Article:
Frequently Asked Questions About Commercial Bankruptcy In Pennsylvania
Answers From Seasoned Attorneys In Lancaster, Reading And Wyomissing
The following is a general explanation of commercial bankruptcy. For more information about bankruptcy law and how it might help you, please contact Case & DiGiamberardino, P.C. Our firm has assisted clients in southeastern Pennsylvania in the counties of Berks, Lancaster, Lebanon, Lehigh, Schuylkill, Montgomery, Chester and Northampton since 1984.
Commercial Bankruptcy FAQ
- How will I know that declaring bankruptcy is right for my business?
- When does filing Chapter 11 make sense?
- What happens to me as a shareholder when a corporation declares bankruptcy?
- Can a business be forced into bankruptcy?
- What does a trustee do?
An attorney experienced in bankruptcy law can help you determine the options that best suit your particular situation. Corporations and partnerships can file for Chapter 7, sole proprietorships can file Chapter 13, and other commercial enterprises can file for Chapter 11 bankruptcy, which repays creditors through a court-approved plan of reorganization.
In Chapter 11 bankruptcy, your commercial enterprise pays creditors according to a court-approved reorganization plan. This allows your business the opportunity to get back on its feet and back on a path to profitability. Bankruptcy court approves or rejects your plan. You should consult both your financial and legal advisers to determine whether this serious step is right for you and your business. Not every Chapter 11 case results in restored profitability. Chapter 11 could also ultimately result in liquidation.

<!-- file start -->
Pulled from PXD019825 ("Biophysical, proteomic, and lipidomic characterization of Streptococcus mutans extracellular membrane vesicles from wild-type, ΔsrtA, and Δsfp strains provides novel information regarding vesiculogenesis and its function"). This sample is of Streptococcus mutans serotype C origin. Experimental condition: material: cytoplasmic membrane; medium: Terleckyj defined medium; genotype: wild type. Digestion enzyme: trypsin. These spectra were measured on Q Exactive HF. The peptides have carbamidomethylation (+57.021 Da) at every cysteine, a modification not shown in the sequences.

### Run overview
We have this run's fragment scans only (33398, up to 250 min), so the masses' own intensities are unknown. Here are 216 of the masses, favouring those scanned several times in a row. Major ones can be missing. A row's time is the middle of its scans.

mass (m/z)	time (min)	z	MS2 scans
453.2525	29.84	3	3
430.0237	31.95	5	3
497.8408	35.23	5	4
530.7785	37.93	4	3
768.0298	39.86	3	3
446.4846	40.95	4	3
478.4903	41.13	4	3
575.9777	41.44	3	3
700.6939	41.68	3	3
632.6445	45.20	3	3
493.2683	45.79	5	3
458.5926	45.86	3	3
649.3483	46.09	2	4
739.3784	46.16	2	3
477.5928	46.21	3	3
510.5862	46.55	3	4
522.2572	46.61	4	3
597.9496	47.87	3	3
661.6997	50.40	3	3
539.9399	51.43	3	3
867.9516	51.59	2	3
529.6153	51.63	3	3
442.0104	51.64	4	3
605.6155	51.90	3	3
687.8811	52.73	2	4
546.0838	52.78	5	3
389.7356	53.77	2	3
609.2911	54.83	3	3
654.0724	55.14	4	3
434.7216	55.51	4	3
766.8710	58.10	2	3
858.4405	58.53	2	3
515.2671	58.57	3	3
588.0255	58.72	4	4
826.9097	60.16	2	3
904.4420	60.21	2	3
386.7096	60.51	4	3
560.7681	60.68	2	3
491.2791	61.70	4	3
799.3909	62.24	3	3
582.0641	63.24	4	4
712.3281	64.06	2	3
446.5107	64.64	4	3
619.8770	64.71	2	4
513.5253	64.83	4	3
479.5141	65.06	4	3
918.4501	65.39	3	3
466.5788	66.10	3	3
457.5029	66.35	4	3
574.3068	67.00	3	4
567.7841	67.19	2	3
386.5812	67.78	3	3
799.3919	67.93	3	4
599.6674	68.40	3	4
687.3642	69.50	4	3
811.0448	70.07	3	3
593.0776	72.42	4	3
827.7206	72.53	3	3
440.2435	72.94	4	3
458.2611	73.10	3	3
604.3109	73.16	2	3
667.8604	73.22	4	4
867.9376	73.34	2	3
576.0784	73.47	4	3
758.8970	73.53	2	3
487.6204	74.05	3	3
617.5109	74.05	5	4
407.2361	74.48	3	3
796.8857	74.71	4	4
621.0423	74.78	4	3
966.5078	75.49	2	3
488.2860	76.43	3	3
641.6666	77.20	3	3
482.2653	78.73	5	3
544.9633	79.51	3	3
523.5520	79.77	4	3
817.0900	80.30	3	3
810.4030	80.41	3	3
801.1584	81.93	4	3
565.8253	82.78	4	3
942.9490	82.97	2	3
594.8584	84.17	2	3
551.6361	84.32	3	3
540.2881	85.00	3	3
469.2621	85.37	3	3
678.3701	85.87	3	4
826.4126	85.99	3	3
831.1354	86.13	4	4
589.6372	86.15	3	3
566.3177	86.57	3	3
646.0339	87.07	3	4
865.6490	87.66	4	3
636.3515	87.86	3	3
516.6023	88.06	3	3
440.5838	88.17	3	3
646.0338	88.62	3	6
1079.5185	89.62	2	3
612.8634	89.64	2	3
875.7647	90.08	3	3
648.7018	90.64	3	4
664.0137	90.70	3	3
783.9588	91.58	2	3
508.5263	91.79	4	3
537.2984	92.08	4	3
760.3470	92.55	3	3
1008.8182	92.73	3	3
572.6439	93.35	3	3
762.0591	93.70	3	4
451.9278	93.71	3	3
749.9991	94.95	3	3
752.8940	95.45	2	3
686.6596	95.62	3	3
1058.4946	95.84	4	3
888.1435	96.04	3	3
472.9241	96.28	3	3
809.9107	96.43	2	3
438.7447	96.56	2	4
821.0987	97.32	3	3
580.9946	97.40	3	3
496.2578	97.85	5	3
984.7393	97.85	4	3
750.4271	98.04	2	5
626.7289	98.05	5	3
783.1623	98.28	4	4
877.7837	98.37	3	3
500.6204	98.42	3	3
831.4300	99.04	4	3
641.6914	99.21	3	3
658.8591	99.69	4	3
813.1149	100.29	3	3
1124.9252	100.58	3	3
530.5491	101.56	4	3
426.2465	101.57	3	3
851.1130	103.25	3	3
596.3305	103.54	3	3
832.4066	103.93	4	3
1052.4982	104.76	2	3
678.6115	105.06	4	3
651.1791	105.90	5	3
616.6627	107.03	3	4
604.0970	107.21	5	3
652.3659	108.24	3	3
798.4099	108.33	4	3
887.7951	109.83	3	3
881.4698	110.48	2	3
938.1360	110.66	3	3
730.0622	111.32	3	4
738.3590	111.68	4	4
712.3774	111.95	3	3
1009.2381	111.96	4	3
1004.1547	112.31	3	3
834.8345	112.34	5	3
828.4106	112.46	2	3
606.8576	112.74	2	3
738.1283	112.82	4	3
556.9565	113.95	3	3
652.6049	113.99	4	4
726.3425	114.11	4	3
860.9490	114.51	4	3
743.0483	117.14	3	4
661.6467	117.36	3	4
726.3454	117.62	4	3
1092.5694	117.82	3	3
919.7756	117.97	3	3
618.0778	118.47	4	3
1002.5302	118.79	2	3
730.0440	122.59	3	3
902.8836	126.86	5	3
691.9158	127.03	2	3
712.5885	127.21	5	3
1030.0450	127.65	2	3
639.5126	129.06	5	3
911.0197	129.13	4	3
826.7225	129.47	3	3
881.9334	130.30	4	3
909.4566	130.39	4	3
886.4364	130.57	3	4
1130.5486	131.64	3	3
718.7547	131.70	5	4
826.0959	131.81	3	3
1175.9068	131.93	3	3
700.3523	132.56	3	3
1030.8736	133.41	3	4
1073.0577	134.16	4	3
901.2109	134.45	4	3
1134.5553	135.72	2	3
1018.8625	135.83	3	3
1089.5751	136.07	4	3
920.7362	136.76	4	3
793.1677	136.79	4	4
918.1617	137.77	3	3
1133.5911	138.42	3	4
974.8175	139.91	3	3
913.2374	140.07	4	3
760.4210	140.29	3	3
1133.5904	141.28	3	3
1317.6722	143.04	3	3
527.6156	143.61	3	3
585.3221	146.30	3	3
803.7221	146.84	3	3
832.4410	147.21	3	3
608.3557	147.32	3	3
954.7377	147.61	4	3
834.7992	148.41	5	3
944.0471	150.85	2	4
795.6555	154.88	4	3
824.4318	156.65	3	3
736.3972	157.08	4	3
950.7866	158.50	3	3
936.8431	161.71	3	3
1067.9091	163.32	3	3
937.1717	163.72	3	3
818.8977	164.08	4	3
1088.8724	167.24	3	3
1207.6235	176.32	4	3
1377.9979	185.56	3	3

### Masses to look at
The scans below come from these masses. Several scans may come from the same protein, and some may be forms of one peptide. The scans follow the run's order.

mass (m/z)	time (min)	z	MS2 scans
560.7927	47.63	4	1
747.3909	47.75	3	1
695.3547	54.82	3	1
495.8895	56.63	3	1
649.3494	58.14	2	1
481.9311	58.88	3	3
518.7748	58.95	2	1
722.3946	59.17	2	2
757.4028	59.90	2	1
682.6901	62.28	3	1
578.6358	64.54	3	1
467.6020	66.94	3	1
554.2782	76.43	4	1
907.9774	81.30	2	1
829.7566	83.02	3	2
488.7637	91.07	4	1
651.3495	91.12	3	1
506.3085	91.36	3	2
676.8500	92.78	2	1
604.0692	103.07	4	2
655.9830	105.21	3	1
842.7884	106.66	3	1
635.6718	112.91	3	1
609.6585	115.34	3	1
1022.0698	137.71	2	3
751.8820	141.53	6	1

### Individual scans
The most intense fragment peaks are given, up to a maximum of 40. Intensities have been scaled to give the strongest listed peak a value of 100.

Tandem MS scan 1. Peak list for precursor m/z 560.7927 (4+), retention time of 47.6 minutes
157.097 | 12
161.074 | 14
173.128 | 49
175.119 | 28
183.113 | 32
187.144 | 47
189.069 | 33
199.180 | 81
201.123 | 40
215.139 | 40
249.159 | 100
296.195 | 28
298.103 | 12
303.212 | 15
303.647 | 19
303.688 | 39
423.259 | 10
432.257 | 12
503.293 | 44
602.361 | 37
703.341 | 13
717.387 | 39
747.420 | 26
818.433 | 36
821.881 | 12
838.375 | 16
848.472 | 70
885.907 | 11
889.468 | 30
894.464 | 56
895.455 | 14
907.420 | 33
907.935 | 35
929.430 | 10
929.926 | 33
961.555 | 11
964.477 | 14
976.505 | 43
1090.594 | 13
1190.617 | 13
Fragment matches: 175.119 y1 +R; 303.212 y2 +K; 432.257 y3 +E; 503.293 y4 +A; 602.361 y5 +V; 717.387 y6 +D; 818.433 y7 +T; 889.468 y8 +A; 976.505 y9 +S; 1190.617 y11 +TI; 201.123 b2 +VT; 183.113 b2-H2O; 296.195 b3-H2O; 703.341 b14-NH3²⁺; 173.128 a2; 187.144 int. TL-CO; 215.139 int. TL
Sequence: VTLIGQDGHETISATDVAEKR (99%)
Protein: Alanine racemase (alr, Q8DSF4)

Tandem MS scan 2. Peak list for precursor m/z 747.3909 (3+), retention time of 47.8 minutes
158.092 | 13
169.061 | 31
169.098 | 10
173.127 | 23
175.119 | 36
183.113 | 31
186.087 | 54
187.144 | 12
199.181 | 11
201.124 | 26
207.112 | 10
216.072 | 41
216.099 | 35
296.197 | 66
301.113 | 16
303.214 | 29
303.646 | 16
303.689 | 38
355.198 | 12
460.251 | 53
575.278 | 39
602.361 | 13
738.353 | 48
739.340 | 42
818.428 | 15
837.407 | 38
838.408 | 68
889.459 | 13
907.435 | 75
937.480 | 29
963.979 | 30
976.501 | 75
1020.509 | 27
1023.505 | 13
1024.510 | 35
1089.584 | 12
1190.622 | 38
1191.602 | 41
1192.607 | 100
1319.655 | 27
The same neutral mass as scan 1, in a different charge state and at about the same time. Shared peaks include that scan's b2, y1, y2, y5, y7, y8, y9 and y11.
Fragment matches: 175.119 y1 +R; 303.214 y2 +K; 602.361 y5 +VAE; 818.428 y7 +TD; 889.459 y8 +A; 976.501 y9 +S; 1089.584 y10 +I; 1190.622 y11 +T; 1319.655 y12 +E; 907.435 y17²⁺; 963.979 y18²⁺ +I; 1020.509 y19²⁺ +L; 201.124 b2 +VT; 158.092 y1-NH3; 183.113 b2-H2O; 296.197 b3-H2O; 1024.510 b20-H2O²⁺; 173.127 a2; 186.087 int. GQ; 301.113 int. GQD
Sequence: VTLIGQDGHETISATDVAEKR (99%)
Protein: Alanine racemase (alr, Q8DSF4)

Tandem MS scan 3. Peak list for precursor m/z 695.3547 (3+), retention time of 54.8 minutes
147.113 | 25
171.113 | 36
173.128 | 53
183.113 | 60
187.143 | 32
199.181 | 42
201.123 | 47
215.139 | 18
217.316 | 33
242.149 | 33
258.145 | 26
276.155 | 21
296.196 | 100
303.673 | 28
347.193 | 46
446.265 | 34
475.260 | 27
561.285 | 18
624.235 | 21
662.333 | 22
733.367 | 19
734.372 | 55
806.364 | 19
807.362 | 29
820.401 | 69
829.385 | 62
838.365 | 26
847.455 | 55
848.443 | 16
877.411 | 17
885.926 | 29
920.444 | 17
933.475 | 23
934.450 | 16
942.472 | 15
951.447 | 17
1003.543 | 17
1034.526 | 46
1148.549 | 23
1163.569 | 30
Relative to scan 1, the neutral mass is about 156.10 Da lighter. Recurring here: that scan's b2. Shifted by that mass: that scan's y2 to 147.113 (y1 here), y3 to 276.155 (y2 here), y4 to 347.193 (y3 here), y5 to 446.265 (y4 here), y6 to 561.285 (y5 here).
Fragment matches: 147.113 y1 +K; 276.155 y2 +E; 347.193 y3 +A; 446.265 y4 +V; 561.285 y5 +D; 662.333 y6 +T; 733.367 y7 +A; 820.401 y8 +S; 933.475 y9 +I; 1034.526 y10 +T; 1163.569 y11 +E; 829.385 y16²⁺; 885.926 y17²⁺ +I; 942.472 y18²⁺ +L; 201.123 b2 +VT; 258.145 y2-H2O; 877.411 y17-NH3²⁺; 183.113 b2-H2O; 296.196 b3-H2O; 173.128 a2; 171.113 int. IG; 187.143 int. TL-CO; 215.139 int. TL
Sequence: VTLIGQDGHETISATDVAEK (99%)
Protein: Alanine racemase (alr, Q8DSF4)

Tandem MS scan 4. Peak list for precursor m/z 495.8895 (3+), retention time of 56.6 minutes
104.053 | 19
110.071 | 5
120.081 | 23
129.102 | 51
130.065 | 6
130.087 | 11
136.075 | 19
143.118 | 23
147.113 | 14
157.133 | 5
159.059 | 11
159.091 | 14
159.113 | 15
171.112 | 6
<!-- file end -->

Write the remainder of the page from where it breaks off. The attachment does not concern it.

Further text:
A corporate bankruptcy should not directly affect its shareholders. If the officers or shareholders are personally liable for the business debts, the automatic stay in the corporation’s case does not prevent creditors from trying to collect from others who may be liable. Shareholders do not have to be notified of a Chapter 7 filing, because they usually do not receive anything in return for their investment. Once creditors are paid in full, the court notifies shareholders to file claims to whatever money remains.
Yes. Creditors can initiate an involuntary bankruptcy proceeding against a business. This occurs in infrequent situations when creditors are concerned that the debtor business is squandering or misappropriating assets that should otherwise go toward paying debts owed them.
The trustee’s responsibility is to:
- Administer the bankruptcy
- Make sure creditors get as much payment as possible
- Run the first meeting of creditors (called the “section 341 meeting”)
- Get information from you
- Get documents related to your bankruptcy
Trustees can be private individuals or corporations. They are not necessarily lawyers and the courts do not pay them. Their fees come from the bankruptcy filing fee or are a set percentage of the money distributed in the bankruptcy.